Skeletal Malocclusion: misaligned teeth, problems associated
The chewing difficulties are just one of the problems caused by defective or incorrect jaw alignment and positioning of the teeth. An aesthetic problem and health, because behind you can also hide the cause of the muscle and respiratory pathologies, including sleep apnea. Once diagnosed, new techniques, less invasive and more rapid, guarantee its effectiveness to meet the consequences of the skeletal malocclusion.
The alteration of the jaw or the dental positions that hinder actions such as chewing defines the so-called skeletal malocclusion. This is a problem that suffers from approximately 7% of the population and that can generate not only an aesthetic problem – the main reason the patients tend to go to consultation – but also a health problem. Among others, the skeletal malocclusion or misalignment of teeth can cause bite problems, chewing difficulties, joint pain and, in severe cases, sleep apnea (altered influx of air through the mouth).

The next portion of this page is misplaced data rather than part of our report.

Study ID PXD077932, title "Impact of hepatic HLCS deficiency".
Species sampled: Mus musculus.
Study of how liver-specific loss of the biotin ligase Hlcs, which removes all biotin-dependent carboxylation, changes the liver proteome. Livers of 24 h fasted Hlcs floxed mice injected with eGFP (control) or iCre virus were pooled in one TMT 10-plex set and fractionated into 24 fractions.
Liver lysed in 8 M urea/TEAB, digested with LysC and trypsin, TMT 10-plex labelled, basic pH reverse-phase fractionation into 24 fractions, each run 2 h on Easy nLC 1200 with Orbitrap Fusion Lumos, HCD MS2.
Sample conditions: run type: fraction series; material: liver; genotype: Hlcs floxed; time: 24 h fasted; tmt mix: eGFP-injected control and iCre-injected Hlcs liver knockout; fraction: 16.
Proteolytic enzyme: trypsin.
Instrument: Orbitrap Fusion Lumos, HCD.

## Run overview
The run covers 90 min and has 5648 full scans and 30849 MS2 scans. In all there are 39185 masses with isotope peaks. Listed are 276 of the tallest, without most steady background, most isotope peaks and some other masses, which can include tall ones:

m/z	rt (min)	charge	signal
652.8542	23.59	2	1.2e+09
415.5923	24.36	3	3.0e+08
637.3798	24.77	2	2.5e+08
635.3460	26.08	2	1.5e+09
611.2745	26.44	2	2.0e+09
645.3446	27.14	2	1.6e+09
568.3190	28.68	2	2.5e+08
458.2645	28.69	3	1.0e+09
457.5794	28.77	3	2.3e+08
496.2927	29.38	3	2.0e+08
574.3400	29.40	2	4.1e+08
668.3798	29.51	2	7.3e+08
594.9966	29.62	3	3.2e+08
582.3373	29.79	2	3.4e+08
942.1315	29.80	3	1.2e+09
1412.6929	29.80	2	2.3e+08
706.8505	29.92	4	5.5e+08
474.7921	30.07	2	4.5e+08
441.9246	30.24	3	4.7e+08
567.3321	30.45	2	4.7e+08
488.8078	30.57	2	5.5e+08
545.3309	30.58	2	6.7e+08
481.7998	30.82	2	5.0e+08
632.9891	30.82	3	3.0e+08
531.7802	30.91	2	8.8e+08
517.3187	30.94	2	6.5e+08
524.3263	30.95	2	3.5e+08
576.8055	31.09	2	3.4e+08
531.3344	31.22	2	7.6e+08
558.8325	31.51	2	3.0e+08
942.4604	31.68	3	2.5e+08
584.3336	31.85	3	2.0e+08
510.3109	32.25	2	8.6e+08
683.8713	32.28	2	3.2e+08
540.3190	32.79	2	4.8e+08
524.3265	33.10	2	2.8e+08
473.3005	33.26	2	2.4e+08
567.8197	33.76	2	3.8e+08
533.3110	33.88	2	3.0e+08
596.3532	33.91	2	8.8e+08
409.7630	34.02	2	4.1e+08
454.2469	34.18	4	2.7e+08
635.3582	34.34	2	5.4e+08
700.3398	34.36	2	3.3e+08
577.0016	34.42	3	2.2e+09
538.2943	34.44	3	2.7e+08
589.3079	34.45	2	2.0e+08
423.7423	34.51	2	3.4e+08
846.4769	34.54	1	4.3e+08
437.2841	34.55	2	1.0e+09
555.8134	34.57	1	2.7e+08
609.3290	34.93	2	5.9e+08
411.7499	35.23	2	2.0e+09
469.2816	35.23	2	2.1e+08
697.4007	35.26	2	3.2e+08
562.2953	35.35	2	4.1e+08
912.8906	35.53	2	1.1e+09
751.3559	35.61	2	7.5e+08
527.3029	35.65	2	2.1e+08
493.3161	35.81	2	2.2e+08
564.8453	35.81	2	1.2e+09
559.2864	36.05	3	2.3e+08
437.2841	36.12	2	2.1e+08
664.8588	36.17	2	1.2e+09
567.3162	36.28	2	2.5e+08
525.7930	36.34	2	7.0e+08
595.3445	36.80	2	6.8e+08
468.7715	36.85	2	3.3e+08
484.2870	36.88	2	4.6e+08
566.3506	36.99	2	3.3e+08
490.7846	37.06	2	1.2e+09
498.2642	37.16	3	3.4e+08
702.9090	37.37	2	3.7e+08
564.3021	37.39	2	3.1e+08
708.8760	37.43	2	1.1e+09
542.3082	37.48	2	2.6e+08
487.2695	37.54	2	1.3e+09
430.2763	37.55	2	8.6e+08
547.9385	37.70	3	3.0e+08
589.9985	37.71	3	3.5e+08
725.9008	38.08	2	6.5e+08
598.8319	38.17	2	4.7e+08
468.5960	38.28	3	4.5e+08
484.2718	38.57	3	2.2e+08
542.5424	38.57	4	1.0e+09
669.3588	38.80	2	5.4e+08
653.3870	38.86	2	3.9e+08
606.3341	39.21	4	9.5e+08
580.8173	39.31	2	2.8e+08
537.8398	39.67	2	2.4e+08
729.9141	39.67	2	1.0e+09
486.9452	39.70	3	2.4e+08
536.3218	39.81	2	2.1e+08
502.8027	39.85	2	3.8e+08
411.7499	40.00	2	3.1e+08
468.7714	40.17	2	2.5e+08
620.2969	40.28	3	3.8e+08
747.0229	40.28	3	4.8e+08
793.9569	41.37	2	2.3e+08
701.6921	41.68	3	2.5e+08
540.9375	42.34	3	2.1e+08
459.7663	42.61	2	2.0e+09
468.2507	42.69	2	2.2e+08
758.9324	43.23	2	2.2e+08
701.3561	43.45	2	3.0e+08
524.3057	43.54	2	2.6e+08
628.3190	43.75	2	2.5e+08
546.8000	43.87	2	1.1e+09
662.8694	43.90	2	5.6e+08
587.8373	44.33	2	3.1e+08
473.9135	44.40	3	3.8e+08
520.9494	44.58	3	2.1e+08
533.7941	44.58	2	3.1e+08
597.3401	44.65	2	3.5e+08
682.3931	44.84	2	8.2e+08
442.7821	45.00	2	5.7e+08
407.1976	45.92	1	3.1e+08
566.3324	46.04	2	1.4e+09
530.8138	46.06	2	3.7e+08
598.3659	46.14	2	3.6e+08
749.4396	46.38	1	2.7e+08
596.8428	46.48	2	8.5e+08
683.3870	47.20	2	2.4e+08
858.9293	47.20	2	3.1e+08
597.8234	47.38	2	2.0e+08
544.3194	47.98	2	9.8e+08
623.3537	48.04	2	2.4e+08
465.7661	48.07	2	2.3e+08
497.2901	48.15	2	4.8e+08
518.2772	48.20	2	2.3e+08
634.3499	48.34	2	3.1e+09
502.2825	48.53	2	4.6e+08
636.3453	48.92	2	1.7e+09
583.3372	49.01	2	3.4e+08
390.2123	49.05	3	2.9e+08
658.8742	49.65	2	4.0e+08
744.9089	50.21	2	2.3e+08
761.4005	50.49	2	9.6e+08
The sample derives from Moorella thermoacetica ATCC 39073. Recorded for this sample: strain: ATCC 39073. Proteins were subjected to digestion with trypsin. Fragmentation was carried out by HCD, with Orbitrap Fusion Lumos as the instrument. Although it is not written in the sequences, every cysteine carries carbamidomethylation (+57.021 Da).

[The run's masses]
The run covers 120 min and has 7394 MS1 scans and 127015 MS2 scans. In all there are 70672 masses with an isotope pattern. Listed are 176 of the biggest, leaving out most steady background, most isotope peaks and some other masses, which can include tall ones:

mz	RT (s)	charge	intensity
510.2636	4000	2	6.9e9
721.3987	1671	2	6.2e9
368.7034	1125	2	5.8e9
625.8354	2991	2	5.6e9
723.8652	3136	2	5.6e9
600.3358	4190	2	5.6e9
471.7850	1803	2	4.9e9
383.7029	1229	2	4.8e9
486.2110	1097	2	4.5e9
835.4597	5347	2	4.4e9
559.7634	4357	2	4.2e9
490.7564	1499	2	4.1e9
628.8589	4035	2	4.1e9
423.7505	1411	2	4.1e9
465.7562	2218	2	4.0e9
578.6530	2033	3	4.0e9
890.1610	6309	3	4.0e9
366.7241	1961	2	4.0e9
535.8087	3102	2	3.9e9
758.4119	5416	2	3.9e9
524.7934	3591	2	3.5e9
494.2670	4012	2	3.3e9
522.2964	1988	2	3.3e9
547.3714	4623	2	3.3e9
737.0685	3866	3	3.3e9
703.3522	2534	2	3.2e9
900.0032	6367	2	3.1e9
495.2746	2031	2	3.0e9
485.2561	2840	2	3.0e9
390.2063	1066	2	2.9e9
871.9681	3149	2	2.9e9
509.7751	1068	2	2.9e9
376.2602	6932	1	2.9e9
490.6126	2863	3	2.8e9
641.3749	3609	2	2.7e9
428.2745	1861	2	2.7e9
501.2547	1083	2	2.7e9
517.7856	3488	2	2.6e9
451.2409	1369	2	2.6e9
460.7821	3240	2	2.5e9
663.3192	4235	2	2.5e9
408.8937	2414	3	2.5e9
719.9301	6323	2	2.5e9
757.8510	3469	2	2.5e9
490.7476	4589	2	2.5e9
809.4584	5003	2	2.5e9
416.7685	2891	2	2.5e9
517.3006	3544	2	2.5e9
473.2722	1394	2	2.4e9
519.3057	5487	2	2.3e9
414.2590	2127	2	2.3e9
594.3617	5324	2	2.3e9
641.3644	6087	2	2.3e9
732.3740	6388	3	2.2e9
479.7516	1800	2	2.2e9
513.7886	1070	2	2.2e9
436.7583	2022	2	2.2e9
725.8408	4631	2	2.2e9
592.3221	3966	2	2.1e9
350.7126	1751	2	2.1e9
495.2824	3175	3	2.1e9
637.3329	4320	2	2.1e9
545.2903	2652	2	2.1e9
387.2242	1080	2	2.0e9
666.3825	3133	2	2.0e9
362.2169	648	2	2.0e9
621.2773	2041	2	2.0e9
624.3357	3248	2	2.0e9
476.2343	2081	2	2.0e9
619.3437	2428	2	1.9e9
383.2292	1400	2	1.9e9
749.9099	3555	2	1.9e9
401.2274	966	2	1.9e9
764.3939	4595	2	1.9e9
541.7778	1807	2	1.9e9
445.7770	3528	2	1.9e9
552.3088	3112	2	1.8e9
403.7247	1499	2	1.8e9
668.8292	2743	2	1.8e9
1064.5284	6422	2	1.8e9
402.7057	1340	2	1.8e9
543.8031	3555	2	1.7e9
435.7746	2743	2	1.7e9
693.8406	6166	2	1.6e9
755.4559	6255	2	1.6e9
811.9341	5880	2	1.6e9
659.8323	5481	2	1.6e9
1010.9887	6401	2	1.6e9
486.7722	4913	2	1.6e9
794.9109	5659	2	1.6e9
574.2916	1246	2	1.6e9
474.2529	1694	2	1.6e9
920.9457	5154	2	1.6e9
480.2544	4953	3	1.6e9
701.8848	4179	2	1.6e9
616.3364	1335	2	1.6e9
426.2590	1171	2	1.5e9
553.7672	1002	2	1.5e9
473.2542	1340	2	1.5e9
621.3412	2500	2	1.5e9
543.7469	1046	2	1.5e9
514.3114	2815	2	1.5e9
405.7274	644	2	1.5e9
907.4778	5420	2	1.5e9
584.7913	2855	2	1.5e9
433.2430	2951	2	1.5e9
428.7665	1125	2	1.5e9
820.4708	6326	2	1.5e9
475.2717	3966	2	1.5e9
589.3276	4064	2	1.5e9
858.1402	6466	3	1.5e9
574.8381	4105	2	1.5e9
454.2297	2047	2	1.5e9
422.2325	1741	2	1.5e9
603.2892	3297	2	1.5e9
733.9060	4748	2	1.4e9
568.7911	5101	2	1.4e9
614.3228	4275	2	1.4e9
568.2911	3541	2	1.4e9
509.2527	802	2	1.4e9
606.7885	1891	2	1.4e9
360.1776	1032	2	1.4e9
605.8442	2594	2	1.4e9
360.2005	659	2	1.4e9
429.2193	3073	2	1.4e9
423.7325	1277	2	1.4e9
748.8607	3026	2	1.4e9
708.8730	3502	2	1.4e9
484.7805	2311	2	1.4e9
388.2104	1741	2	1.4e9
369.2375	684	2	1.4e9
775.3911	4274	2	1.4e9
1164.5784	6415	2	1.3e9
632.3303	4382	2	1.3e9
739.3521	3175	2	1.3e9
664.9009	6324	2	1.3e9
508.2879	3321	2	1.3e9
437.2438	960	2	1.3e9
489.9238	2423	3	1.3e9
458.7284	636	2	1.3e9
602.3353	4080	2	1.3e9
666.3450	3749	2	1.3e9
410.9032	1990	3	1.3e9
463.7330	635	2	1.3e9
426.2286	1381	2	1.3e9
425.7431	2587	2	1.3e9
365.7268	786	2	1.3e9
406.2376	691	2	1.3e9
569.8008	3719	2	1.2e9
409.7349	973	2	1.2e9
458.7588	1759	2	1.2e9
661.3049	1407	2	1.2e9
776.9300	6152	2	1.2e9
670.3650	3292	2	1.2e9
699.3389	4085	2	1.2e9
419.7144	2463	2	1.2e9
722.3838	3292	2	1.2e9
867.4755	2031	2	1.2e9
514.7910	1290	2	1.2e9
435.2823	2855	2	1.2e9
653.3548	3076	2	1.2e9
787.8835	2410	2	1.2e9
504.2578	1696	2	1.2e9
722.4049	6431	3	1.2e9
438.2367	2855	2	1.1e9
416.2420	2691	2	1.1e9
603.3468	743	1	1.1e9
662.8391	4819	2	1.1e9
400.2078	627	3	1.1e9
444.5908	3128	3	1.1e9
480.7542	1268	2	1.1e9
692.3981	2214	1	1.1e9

In other words, not only difficult to chew, but that changes in the teeth or gums can lead to respiratory problems and muscle.
The malocclusion, once diagnosed, should be treated, being the objective of any treatment to get the teeth fit perfectly. As noted, the malocclusion can also lead to an aesthetic problem, such as having a prominent jaw, a small chin or an increase in gingival smile. The aesthetic reasons are important, but as we have seen this is a problem that requires solution to prevent other long-term complications.
What is the treatment? Besides treatment of orthodontics, in some cases it may be necessary orthognathic surgery (to correct the position of the jaw and teeth, gaining in volume and facial expression).
The progress made in the field of treatments has been remarkable. In fact, new techniques not only perfectly aligned teeth, but can also reposition the bones of our face in that position that favors us aesthetically. Current techniques, faster, less invasive and less painful-not only solve the difficulties in chewing, but also address and resolve future complications while giving answer to the aesthetic needs of the patient.
Before having surgery, which is applied depending on the severity of each case, patients must meet orthodontic treatment, around 6-12 months. Then, specialist and patient valued the possibilities of surgery, being the most complex of all the biomaxilar intervention. After surgery, a slight adjustment is made to finish orthodontic to fit the teeth.
When to start orthodontic treatment? As soon as possible, i.e., in childhood or adolescence, to avoid complications in adulthood and, above all, avoid surgery.